Web Applications are very common these days. One cannot host a successful service without running their web application. So-called black-hat hackers love overtaking these applications and just as we protect ourselves from viruses and bacteria, we have to do the same to our web applications.
Hackers are much more interested in attacking servers than workstations though. This is for quite a few reasons. Firstly, servers are much more powerful, they are running 24/7 and have much better internet bandwidth. So, let’s take a look at what is WAF.
What is WAF?
WAF (shortened for Web Application Firewall) protects web applications by monitoring, filtering and blocking potentially harmful traffic and attacks that can overtake or exploit them. On an enterprise level, WAFs are deployed to an application or group of applications to provide a layer of protection between the application and the end-users.
At a very basic level, they apply a set of rules to an HTTP conversation. These rules are generally good against cross-site scripting and SQL Injection, but also cover file inclusion and cross-site forgery. If you are familiar with the proxy concept, which protects the end-user machine’s identity, you could think of WAF as a reverse-proxy. It protects the server from exposure by analyzing clients before passing them through a virtual shield.
The previously mentioned sets of rules are referred to as policies. These rules filter out malicious traffic. Algorithms which these are running off of are usually pretty quick and take just a few milliseconds to execute.
WAFs are split into two categories – ones that operate based on the blacklist and the others that operate based on a whitelist. These are the complete opposites. The ones that operate on blacklist protect the application against known attacks. Whitelist ones do not operate on those only.
WAFs do not necessarily have to be implemented using blacklist or whitelist mode only. There are even more different parameters which are important when implementing WAF. One of these is the platform they are running on. It can be either network-based, host-based or cloud-based. There is no perfect solution, but each one brings its advantages and trade-offs.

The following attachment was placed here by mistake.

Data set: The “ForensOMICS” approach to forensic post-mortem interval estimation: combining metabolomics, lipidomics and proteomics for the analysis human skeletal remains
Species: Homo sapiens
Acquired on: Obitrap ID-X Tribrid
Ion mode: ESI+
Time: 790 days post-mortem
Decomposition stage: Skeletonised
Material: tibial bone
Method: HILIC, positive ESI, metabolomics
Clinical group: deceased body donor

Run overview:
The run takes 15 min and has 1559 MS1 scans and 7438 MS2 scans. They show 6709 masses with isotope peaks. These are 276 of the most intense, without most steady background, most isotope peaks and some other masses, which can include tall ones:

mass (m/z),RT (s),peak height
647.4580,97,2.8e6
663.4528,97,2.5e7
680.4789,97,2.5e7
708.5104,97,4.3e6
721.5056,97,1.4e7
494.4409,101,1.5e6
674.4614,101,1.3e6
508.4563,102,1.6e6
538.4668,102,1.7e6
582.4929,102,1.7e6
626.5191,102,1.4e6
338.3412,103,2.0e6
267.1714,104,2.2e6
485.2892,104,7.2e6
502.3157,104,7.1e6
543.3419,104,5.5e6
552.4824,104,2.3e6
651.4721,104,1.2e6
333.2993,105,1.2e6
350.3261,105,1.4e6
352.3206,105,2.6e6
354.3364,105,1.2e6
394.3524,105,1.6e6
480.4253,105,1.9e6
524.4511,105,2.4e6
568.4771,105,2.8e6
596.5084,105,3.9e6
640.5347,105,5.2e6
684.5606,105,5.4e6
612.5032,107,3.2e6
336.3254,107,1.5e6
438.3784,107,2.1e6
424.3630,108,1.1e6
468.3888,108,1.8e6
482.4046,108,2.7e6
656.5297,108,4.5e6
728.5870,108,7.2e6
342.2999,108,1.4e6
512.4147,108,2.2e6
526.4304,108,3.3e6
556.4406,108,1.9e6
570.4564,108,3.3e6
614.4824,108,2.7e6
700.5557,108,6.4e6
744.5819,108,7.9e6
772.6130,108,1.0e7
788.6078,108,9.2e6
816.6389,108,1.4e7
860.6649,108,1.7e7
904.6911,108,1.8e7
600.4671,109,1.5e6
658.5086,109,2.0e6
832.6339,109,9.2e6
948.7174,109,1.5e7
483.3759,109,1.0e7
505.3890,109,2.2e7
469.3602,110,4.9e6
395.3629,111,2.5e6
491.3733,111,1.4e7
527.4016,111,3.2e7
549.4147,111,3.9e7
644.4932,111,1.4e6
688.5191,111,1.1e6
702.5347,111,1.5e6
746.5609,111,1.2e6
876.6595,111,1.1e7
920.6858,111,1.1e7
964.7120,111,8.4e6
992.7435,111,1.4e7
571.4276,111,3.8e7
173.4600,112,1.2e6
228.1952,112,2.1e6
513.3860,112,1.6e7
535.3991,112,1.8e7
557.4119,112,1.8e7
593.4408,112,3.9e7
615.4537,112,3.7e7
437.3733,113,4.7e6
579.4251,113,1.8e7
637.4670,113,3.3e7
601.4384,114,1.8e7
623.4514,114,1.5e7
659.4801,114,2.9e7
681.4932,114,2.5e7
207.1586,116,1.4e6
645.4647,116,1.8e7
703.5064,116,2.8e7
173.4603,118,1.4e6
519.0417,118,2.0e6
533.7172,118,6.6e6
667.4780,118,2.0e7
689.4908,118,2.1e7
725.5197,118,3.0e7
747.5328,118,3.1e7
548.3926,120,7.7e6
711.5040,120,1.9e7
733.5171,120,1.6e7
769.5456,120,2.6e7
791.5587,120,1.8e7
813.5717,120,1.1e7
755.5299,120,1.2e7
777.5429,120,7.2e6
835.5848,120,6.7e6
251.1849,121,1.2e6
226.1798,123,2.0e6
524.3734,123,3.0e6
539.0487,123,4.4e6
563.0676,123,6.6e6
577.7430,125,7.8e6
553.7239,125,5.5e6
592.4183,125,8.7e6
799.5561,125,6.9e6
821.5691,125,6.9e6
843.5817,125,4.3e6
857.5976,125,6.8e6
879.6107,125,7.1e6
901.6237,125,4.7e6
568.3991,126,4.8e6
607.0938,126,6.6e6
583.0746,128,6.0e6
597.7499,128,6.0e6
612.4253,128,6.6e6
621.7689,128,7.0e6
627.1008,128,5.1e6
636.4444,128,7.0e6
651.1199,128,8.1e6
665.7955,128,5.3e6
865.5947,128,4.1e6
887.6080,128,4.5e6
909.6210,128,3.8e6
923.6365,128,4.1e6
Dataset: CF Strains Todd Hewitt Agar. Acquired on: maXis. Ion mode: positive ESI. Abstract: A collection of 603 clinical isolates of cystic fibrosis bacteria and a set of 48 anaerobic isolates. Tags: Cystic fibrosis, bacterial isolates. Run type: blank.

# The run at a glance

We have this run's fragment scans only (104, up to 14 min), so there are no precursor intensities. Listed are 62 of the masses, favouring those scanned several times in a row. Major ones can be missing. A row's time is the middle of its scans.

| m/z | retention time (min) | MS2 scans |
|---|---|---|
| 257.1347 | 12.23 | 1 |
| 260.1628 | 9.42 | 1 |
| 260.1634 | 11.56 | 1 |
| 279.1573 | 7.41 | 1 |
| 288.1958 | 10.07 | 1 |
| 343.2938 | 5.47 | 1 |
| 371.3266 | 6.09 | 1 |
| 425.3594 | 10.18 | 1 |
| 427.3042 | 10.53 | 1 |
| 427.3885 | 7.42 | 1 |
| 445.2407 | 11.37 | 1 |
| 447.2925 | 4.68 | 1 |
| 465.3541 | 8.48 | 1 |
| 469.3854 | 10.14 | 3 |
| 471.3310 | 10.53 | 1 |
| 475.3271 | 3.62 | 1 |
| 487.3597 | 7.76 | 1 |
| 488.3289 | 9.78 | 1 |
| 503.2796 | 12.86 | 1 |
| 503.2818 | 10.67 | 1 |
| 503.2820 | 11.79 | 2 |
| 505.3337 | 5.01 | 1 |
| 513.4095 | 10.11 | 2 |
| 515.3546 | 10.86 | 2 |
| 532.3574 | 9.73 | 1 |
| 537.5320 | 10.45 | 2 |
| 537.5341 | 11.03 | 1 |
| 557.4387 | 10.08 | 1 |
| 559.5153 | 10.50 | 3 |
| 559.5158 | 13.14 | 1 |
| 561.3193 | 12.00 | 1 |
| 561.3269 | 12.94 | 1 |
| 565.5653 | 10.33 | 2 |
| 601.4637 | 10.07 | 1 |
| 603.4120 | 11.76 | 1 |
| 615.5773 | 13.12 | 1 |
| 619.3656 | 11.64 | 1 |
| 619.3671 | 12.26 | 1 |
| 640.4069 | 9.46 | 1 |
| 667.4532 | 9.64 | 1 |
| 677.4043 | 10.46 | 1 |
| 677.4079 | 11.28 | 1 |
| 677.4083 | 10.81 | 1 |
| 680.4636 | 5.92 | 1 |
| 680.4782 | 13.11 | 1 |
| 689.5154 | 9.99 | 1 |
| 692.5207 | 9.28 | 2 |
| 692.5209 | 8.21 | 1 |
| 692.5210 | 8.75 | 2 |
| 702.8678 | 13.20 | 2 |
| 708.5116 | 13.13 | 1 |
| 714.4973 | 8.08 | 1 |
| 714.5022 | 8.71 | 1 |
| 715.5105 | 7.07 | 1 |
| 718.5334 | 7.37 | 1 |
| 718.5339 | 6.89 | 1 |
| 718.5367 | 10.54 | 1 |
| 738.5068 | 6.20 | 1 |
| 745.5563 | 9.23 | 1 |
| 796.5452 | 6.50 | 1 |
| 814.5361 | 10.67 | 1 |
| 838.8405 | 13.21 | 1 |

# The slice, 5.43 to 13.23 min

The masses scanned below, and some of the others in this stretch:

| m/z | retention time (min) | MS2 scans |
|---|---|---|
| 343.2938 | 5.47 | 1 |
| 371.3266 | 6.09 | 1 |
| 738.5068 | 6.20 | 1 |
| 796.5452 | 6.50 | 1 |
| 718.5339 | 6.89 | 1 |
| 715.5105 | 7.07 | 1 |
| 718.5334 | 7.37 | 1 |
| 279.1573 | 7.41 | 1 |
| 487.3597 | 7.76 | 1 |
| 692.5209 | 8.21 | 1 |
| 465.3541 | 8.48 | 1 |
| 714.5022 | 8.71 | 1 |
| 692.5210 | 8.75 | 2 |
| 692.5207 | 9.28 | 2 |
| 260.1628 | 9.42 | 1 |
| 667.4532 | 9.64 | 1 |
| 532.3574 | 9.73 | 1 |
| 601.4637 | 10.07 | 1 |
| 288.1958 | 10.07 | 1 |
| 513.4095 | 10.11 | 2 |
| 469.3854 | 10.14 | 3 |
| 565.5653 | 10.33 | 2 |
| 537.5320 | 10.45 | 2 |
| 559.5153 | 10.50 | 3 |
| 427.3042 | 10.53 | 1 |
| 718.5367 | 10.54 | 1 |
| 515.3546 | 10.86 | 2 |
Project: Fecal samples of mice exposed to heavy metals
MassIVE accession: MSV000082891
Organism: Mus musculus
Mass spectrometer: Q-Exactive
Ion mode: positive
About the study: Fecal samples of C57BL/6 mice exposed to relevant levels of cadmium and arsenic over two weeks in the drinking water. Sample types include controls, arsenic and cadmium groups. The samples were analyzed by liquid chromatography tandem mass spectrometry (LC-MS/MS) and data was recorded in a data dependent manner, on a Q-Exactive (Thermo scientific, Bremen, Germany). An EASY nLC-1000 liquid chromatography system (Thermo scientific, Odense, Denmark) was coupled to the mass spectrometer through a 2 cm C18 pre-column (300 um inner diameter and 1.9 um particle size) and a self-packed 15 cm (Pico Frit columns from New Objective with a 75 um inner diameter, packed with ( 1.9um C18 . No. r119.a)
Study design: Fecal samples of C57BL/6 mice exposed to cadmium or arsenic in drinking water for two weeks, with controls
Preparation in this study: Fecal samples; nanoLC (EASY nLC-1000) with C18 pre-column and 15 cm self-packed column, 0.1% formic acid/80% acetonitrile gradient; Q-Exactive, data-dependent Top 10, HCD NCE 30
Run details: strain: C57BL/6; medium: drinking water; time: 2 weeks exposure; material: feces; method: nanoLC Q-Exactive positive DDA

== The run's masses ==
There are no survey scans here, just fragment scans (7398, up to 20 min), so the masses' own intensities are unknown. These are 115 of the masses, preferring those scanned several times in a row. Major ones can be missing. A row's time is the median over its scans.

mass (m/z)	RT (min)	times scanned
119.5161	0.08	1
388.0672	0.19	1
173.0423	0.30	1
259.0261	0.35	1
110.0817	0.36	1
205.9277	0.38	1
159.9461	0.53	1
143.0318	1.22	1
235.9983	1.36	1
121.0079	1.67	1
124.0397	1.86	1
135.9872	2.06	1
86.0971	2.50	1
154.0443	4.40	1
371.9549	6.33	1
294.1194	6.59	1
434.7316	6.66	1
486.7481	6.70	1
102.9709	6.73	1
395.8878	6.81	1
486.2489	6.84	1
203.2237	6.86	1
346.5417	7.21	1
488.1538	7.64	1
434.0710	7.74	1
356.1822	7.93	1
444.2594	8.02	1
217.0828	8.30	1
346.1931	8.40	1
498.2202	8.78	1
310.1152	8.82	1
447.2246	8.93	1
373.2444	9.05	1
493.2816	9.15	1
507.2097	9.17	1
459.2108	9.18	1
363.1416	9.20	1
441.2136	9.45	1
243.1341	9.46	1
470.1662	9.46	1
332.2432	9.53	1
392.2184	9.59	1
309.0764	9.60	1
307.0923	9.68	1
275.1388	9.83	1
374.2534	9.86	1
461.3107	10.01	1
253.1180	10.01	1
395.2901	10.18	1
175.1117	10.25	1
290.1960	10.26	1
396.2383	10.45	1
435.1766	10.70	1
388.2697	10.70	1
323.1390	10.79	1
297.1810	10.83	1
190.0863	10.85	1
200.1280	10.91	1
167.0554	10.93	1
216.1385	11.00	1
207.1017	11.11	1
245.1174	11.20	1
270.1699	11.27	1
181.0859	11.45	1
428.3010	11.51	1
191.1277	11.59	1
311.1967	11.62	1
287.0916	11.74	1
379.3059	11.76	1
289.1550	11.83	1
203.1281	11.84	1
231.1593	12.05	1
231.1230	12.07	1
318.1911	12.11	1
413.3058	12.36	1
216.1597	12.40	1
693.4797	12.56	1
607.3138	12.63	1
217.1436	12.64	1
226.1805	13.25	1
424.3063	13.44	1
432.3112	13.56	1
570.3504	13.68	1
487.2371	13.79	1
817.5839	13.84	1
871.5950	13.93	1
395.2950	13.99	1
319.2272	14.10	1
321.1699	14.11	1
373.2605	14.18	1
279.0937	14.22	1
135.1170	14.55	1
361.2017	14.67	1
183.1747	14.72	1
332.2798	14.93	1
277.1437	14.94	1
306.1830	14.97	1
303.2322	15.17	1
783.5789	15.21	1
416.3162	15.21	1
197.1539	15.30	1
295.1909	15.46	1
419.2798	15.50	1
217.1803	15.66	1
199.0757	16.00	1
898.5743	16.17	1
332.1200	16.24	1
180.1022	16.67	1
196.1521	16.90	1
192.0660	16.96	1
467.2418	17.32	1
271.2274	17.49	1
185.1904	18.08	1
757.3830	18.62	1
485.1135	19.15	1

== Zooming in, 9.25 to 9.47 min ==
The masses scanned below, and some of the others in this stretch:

A network-based WAF is the rarest one of three. It is generally hardware-based and runs locally, which minimizes the overall latency. Network-based WAF requires physical space, storage, and regular maintenance. They are also the most expensive WAF implementation.
A host-based can be fully integrated into an application’s software. It is not as expensive as the network-based method and also allows for more customizability. There are some trade-offs one has to make when considering it though. They consume resources of local servers and they are costly to maintain. Last but not least, is the cloud-based solution. It is affordable and easy to implement. Sometimes, it is as simple as changing DNS to redirect the traffic. They offer updates all the time, which makes it easy to include the latest rules when new threats are discovered.
WAF applications consist of two key modules – Detection and Protection.
Detection is the starting and probably the most important aspect of a WAF service. It is all about continuous scanning. This process discovers our application’s weaknesses. There are also stages in which our WAF protocol is checking whether some parameters were changed from their default values.
Protection consists of DDoS Migration, SSL certificate verification, and platform-specific rules. There is not too much to explain here, as everything is happening in the background. After finishing both the processes, the web application should be protected against all the attacks.
WAF may not be the most complex set of tools but for sure does what it promises perfectly. With some tweaking and proper planning, it can help you concentrate on improving user experience, while it completely protects your servers from malicious attacks.
Featured image via Hacker Noon